ILASCD Journal

Summer 2015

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Page 45 of 55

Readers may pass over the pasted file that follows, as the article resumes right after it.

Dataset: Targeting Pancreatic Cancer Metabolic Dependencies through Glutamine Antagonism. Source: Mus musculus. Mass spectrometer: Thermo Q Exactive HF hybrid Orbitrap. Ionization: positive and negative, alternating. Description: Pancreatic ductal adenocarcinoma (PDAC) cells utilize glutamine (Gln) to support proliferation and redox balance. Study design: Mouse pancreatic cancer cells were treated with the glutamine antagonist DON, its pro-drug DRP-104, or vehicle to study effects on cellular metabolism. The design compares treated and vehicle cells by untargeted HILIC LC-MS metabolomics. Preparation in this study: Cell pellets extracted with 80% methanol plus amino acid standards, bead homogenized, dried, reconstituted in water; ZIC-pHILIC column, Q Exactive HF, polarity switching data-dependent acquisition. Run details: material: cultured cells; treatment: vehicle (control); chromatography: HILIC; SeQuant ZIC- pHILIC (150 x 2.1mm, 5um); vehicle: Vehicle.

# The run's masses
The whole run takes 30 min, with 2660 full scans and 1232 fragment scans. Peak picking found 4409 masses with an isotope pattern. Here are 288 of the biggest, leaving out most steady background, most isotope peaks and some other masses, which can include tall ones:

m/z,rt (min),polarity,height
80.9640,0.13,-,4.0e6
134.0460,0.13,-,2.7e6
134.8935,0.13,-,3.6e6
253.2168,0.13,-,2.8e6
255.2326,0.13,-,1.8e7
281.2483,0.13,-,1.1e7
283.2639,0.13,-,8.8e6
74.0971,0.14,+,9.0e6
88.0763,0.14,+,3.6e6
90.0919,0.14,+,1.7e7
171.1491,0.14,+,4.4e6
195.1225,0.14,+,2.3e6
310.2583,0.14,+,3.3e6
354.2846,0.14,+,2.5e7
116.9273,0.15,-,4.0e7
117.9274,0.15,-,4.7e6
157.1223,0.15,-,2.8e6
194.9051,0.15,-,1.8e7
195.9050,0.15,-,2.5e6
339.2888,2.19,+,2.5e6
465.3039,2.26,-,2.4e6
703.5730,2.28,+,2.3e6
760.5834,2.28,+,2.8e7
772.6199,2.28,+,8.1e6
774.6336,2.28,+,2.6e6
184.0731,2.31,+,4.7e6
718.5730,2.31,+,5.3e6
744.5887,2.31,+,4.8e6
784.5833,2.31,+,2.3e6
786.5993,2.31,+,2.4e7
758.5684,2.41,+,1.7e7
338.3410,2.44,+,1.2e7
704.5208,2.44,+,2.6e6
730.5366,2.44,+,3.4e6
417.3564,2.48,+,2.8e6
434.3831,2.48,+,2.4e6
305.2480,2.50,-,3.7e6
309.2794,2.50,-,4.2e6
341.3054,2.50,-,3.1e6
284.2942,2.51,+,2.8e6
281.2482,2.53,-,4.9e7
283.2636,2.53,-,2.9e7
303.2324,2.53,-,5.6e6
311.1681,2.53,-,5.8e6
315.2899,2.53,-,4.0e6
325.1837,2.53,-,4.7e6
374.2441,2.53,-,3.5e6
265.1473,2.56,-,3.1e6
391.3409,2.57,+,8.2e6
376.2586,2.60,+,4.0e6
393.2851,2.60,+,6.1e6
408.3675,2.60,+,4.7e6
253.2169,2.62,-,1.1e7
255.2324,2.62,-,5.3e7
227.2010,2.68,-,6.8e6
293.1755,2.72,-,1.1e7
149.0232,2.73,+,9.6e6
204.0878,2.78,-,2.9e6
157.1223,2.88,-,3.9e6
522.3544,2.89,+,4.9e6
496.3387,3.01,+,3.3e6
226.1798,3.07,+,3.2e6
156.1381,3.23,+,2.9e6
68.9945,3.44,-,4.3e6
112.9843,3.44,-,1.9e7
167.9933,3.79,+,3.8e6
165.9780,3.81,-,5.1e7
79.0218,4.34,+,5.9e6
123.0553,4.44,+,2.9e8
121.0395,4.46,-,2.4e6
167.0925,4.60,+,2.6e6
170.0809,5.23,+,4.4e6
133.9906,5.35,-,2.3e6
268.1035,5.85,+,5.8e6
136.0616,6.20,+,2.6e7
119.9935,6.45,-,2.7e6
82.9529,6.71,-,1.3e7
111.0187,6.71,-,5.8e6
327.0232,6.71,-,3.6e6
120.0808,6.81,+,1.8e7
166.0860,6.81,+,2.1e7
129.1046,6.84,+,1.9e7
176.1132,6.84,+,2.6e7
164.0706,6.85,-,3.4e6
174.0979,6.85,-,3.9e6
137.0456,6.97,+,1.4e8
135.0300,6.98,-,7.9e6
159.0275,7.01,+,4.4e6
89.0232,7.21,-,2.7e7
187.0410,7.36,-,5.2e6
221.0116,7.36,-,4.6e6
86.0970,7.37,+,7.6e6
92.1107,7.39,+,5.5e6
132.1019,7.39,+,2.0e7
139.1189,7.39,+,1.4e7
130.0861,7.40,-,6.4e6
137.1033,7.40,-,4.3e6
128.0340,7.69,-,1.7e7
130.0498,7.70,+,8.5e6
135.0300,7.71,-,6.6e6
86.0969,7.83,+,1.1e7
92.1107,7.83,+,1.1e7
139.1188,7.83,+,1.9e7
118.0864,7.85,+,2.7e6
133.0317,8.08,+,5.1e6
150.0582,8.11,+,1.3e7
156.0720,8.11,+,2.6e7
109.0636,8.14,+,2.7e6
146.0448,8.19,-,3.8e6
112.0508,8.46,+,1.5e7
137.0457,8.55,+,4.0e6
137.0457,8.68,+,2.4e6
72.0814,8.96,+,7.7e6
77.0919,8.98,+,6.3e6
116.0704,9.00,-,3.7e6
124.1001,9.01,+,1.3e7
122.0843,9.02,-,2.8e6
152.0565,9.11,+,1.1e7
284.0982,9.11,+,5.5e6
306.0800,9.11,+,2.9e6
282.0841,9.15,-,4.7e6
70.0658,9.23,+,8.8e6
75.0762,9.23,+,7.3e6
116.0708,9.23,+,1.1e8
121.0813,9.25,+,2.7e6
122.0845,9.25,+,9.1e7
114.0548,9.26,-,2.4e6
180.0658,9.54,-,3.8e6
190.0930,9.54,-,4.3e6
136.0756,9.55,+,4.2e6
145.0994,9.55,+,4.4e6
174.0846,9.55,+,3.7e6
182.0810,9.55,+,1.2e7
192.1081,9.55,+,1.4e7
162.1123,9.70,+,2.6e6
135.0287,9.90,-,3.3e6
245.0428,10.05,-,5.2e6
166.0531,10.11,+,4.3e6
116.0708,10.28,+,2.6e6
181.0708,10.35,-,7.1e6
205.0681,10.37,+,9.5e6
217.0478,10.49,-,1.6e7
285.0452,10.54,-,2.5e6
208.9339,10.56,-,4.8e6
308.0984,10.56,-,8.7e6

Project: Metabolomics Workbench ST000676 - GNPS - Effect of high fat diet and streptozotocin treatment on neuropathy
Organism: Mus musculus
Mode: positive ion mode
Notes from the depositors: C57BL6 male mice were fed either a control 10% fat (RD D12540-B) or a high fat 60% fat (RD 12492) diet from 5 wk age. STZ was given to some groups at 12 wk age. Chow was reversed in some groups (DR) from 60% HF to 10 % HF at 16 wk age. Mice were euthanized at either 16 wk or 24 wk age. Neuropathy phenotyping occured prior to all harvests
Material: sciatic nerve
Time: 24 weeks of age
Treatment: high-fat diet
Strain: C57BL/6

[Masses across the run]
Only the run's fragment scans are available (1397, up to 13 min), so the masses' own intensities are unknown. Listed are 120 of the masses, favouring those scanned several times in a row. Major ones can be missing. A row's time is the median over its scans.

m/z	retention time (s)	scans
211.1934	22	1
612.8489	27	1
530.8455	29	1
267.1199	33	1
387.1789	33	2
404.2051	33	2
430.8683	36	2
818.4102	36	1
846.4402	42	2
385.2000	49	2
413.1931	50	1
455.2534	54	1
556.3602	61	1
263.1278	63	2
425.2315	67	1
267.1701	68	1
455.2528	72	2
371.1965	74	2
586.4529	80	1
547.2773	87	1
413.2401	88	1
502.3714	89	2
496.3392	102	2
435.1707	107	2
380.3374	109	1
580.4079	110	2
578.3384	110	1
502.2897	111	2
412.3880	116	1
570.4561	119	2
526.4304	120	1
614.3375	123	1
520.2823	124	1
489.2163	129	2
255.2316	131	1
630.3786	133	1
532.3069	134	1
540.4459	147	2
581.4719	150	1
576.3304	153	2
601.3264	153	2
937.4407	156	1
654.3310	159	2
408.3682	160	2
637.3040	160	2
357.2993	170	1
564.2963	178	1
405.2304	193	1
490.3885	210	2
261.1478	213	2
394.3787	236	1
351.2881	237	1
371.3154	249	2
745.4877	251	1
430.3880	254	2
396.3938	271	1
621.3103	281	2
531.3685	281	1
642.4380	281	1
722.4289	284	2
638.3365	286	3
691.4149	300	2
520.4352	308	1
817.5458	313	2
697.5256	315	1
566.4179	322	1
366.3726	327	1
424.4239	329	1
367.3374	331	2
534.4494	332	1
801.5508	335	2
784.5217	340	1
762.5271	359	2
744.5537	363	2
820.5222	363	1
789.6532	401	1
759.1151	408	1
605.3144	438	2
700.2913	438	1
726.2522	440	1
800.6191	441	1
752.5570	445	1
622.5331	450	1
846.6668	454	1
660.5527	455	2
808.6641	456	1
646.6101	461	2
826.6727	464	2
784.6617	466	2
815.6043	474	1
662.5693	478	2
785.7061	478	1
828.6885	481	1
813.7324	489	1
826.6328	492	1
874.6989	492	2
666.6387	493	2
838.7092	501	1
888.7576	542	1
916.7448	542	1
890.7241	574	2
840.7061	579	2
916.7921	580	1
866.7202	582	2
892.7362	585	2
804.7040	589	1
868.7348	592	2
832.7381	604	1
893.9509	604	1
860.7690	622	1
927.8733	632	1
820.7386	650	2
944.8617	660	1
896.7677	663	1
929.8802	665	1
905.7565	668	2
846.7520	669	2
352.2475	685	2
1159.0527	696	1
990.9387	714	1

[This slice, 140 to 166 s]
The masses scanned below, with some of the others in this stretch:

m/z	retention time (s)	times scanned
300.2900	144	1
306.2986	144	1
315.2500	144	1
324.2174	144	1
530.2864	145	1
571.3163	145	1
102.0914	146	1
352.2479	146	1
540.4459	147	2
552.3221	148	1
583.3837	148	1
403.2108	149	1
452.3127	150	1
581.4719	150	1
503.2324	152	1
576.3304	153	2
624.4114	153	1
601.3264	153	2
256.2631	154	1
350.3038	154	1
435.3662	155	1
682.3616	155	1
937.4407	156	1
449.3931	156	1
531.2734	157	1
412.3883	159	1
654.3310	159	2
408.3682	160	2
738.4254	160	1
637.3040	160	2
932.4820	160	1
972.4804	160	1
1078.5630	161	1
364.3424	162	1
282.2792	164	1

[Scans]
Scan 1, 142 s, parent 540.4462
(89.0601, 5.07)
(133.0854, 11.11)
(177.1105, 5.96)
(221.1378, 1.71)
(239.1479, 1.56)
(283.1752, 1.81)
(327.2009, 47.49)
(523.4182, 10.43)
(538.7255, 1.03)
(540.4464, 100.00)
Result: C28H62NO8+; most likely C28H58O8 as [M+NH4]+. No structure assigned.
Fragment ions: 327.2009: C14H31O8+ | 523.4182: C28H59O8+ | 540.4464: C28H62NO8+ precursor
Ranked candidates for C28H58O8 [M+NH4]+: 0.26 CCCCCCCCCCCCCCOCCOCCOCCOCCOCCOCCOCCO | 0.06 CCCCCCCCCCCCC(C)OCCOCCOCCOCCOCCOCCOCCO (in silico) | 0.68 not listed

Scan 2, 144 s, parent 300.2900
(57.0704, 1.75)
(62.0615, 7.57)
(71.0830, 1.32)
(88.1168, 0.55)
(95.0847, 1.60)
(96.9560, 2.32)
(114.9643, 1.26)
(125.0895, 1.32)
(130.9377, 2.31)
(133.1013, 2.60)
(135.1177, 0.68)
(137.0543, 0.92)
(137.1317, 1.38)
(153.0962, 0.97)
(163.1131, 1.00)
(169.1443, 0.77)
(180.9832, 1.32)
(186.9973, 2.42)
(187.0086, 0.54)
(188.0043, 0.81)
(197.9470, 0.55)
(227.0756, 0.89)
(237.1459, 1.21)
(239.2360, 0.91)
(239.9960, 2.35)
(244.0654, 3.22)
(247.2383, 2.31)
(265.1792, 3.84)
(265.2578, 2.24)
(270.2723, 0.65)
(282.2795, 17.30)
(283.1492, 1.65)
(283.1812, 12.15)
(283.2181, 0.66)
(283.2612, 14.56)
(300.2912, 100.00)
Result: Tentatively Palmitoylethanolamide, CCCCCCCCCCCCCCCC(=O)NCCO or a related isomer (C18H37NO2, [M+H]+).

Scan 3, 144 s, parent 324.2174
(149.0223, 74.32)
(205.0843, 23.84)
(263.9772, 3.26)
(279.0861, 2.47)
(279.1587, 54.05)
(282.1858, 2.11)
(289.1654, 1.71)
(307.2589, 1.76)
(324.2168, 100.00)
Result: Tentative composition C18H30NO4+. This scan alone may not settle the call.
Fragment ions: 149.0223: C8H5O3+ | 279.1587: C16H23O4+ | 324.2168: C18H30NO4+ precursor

Article A Shift in Perspective on the Role of the Principal Dr. Andy Johnsen The problem of stress in the principalship is an issue that almost all school leaders are confronting these days. From the first-year, small town, elementary principal, to the urban, high school veteran, school leaders of all kinds are suffering from too much work and not enough time. For many, "stress in the principal-ship" is a redundancy – the two terms are synonymous. A casual observer might not catch this by watching principals joyfully interact with students, lead the monthly awards assembly, or fawn over kindergarteners' artwork. But pull them aside and ask them how things are going and they will invariably tell you, "I'm exhausted. I can't seem to get caught up." Or, as one seasoned administrator recently told me, "I'm just not sure how much longer I can do this." Principals are professionals and they can put on a good game face when all eyes are on them. But at the end of a long day when – yet again – theirs is the last car to pull out of the lot, many wonder if it's worth it. Much has been written about the sources of stress in the principalship. Increased mandates, shrinking budgets and staff reductions certainly contribute. However, the greatest source of school leader stress is one that is rarely, if ever, articulated – principals simply don't know what their actual job is. SUMMER 2015 | VOLUME 61 | NUMBER 2 | PAGE 46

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